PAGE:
During the trial, Norris sometimes parked a late-model Ford utility with the personalised plate DATRUK near the courthouse.
He held a methamphetamine prevention function in Nelson, which sprang from a personal tragedy. His son Dean was a P addict, who drowned in the Waikato River after fleeing police.
Norris said he had to stop this work because he found it too depressing.
In August this year, before his court case, Norris took the unusual step of running a public newspaper notice as an "open invitation" to attend the trial.
He said that "to further assist the transparency of open justice, those parties with an interest in this case, or an interest in criminal or insolvency law, are invited to attend".
People who wanted a copy of his submissions could also pay $125.
But in the end, no amount of words could convince the judge of his innocence. In fact, it was the lack of documents to support his claims that contributed to his undoing.
THE PAT NORRIS FILE
Born in Auckland in 1957. He set up his first business – a lawnmowing round – while still at school. After school, he trained as an auto electrician. He has also worked as a real estate agent, a Mercedes salesman and in insurance, and has owned other business, including an auto- marine spray-painting company and an insulation business. He started, but has not finished, a diploma in business management through the Open Polytechnic. In 2005, Norris' son Dean, a P user, drowned in the Waikato River while fleeing police. Norris moved to Nelson in 2006, setting up his Haven Rd headquarters in 2009. Norris unsuccessfully stood for the Kawarau mayoralty in 2007, from Nelson. He handled his first liquidation in 2008, when he took on a Mad Butcher franchise in Hamilton. In Nelson, he was involved in sponsorship of KartSport Nelson. He assisted in the organisation of a secondary school competition, and tried to organise s teenage beauty pageant at the competition. This did not go ahead, as organisers thought it was not appropriate. By 2010, Norris was handling 28 liquidations. In 2010, he was convicted of publishing and making an intimate visual recording, after he installed cameras in his ex-wife's house and captured pictures of her having an affair. In 2010, the Companies Office started investigating Norris. Also in 2010, Nelson MP Nick Smith called for reforms to insolvency law over concerns about the way Norris was handling liquidations. In 2011, police laid a charge of theft against Mr Norris in relation to the Astra case. The Official Assignee this year was unsuccessful in its attempt to get Norris struck off as a liquidator, over concerns about the way he handled eight liquidations. It is still pursuing this case. Norris was this week found guilty of theft by a person in a special relationship.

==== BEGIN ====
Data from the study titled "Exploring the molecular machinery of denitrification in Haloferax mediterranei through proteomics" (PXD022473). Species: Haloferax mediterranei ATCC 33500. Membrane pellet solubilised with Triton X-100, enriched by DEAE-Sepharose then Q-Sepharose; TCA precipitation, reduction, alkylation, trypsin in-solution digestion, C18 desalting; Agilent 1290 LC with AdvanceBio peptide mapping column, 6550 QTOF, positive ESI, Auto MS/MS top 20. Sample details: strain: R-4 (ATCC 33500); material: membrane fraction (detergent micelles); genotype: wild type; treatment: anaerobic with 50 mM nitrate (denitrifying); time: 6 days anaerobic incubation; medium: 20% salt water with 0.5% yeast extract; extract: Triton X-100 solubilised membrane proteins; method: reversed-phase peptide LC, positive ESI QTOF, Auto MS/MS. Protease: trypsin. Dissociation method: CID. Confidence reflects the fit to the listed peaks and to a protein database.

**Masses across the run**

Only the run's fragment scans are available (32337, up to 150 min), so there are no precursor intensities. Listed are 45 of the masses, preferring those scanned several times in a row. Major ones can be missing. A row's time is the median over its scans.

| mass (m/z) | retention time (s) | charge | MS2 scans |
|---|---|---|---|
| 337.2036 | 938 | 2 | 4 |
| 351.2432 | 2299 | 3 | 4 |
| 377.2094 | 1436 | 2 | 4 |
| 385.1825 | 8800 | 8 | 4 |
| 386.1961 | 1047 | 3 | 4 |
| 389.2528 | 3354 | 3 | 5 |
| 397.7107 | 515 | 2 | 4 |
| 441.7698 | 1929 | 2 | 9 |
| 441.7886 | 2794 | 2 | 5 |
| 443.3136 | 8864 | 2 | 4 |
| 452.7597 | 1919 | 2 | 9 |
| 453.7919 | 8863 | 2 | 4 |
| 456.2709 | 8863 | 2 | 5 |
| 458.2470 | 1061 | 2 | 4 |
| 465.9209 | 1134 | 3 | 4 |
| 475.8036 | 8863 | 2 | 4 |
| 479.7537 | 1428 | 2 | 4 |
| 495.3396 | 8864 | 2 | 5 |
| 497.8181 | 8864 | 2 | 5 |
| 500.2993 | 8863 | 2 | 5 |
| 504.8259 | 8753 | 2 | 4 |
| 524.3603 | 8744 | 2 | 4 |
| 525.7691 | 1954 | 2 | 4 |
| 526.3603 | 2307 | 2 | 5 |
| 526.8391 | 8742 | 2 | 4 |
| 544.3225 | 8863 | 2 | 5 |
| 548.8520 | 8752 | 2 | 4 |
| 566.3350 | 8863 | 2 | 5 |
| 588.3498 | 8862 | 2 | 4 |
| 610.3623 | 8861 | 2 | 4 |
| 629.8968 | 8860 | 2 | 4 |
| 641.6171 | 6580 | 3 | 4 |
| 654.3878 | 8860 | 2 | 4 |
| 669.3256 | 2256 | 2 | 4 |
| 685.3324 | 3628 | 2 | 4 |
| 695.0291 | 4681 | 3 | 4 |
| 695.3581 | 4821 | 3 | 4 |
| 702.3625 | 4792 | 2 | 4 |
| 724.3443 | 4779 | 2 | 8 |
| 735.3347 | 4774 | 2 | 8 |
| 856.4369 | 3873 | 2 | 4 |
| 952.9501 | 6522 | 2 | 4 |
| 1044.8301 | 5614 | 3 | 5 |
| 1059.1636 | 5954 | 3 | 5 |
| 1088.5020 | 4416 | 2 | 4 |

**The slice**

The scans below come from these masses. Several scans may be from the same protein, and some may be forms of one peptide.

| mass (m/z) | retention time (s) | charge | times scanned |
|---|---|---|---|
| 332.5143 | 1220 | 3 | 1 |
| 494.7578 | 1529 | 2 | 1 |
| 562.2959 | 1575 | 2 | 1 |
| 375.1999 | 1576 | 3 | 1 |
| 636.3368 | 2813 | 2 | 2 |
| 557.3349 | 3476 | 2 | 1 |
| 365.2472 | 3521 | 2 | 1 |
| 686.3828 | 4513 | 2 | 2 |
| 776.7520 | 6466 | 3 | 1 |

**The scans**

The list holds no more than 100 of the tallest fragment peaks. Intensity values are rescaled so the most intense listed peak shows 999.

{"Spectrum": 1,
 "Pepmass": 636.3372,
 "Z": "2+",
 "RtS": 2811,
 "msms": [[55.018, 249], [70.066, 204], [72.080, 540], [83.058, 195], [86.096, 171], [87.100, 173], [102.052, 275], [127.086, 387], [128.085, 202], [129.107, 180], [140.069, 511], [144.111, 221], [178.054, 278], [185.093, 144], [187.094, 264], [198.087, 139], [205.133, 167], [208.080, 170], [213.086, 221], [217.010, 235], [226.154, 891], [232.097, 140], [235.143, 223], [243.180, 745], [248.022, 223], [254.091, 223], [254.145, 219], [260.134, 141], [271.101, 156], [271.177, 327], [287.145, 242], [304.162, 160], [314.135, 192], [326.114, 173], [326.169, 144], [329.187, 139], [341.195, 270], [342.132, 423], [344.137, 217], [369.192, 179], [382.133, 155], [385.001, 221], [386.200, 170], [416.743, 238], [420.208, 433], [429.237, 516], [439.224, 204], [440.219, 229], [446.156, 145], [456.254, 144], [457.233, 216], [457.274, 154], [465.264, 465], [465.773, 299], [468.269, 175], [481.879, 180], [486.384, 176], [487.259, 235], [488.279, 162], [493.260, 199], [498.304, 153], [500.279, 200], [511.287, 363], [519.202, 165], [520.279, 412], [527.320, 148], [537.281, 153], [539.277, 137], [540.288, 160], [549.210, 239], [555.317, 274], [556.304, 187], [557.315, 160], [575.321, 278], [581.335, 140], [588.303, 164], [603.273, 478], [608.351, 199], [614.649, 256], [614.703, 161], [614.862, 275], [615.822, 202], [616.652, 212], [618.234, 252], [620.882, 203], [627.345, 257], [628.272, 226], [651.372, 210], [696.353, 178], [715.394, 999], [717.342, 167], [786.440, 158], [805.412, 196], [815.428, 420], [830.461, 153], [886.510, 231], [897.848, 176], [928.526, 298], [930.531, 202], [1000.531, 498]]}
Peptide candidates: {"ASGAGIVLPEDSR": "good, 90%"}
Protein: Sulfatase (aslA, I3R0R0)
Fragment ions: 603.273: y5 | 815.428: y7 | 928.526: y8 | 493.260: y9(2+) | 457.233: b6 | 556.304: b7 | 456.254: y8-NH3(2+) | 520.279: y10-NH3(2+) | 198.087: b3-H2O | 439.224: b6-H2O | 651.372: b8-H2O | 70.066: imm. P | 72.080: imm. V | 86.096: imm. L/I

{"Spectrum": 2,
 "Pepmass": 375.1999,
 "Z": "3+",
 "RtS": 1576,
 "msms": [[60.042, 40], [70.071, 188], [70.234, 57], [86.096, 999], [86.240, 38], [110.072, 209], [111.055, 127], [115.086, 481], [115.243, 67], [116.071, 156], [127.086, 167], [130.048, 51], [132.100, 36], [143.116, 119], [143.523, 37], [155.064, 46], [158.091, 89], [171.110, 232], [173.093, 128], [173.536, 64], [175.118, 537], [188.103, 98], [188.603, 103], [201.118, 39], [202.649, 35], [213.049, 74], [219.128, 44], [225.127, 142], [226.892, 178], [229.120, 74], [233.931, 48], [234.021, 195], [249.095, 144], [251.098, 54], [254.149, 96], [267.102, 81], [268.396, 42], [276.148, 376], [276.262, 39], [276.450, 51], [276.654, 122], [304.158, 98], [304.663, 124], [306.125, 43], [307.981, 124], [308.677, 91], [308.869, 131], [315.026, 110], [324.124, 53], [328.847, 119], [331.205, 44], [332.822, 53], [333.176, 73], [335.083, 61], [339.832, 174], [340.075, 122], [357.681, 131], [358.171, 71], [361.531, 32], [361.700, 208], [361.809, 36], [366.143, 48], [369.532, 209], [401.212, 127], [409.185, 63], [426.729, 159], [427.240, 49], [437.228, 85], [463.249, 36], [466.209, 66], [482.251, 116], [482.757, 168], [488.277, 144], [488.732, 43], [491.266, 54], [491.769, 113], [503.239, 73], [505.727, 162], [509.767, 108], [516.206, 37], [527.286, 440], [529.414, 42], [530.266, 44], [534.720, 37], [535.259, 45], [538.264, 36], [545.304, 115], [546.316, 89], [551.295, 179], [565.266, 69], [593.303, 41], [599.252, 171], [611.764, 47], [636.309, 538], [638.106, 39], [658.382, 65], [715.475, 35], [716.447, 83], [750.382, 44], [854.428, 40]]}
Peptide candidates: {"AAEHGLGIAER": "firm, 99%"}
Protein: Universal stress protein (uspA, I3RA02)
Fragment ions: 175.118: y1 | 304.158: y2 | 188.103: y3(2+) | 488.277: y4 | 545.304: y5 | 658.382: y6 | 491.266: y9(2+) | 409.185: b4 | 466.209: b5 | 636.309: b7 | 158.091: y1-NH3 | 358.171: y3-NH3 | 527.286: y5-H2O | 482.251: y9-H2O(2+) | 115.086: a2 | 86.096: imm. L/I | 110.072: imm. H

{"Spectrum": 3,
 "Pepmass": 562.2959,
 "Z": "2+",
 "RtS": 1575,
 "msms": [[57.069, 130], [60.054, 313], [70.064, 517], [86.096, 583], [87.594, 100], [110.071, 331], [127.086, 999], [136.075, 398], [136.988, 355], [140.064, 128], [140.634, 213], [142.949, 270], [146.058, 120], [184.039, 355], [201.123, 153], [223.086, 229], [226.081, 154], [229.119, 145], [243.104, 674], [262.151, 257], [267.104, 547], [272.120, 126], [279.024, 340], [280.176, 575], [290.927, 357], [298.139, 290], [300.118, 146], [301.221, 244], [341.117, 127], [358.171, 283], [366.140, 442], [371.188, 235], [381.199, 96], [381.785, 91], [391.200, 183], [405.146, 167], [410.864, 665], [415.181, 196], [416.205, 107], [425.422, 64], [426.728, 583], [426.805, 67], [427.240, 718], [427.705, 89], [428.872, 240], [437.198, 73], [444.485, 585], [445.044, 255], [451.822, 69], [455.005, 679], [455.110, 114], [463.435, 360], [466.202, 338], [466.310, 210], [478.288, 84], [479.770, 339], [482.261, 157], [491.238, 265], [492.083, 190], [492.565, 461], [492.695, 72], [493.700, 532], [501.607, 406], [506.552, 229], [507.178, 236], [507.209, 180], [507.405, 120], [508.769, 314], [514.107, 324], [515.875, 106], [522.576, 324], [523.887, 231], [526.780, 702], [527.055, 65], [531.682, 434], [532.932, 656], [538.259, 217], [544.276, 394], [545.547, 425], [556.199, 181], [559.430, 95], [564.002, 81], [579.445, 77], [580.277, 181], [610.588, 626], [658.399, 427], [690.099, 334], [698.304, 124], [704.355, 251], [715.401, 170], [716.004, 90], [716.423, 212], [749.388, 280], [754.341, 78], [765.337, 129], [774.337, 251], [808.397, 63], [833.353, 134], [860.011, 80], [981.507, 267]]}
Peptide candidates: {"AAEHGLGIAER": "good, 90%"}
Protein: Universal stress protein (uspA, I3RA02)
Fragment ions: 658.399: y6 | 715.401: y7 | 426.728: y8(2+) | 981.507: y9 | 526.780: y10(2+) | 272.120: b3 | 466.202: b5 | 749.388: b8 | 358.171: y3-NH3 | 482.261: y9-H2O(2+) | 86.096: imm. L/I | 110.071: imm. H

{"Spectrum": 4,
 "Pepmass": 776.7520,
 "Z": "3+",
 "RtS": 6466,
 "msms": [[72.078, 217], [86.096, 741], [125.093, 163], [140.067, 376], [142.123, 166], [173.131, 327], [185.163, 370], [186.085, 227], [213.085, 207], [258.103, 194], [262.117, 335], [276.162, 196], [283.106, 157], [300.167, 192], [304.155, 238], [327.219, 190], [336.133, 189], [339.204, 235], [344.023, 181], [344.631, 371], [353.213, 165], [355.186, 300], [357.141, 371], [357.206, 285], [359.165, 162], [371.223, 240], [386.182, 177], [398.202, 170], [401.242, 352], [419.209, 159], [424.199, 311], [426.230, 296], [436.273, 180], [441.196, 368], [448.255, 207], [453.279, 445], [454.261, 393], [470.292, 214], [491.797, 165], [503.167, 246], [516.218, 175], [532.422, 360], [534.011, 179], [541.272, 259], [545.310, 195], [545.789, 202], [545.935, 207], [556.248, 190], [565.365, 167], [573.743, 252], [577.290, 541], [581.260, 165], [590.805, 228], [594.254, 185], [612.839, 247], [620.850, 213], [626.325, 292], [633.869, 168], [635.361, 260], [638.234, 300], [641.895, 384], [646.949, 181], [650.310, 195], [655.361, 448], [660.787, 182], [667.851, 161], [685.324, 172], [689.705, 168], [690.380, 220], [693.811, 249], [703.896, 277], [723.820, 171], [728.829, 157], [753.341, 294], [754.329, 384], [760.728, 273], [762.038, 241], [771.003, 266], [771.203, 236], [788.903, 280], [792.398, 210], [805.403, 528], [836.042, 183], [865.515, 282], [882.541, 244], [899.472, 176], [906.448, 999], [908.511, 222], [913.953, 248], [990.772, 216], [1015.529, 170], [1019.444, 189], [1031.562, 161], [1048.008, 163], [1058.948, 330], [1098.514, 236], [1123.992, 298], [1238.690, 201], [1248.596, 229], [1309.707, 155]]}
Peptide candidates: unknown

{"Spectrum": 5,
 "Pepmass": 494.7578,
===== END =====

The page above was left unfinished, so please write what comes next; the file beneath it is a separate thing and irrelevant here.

The Nelson Mail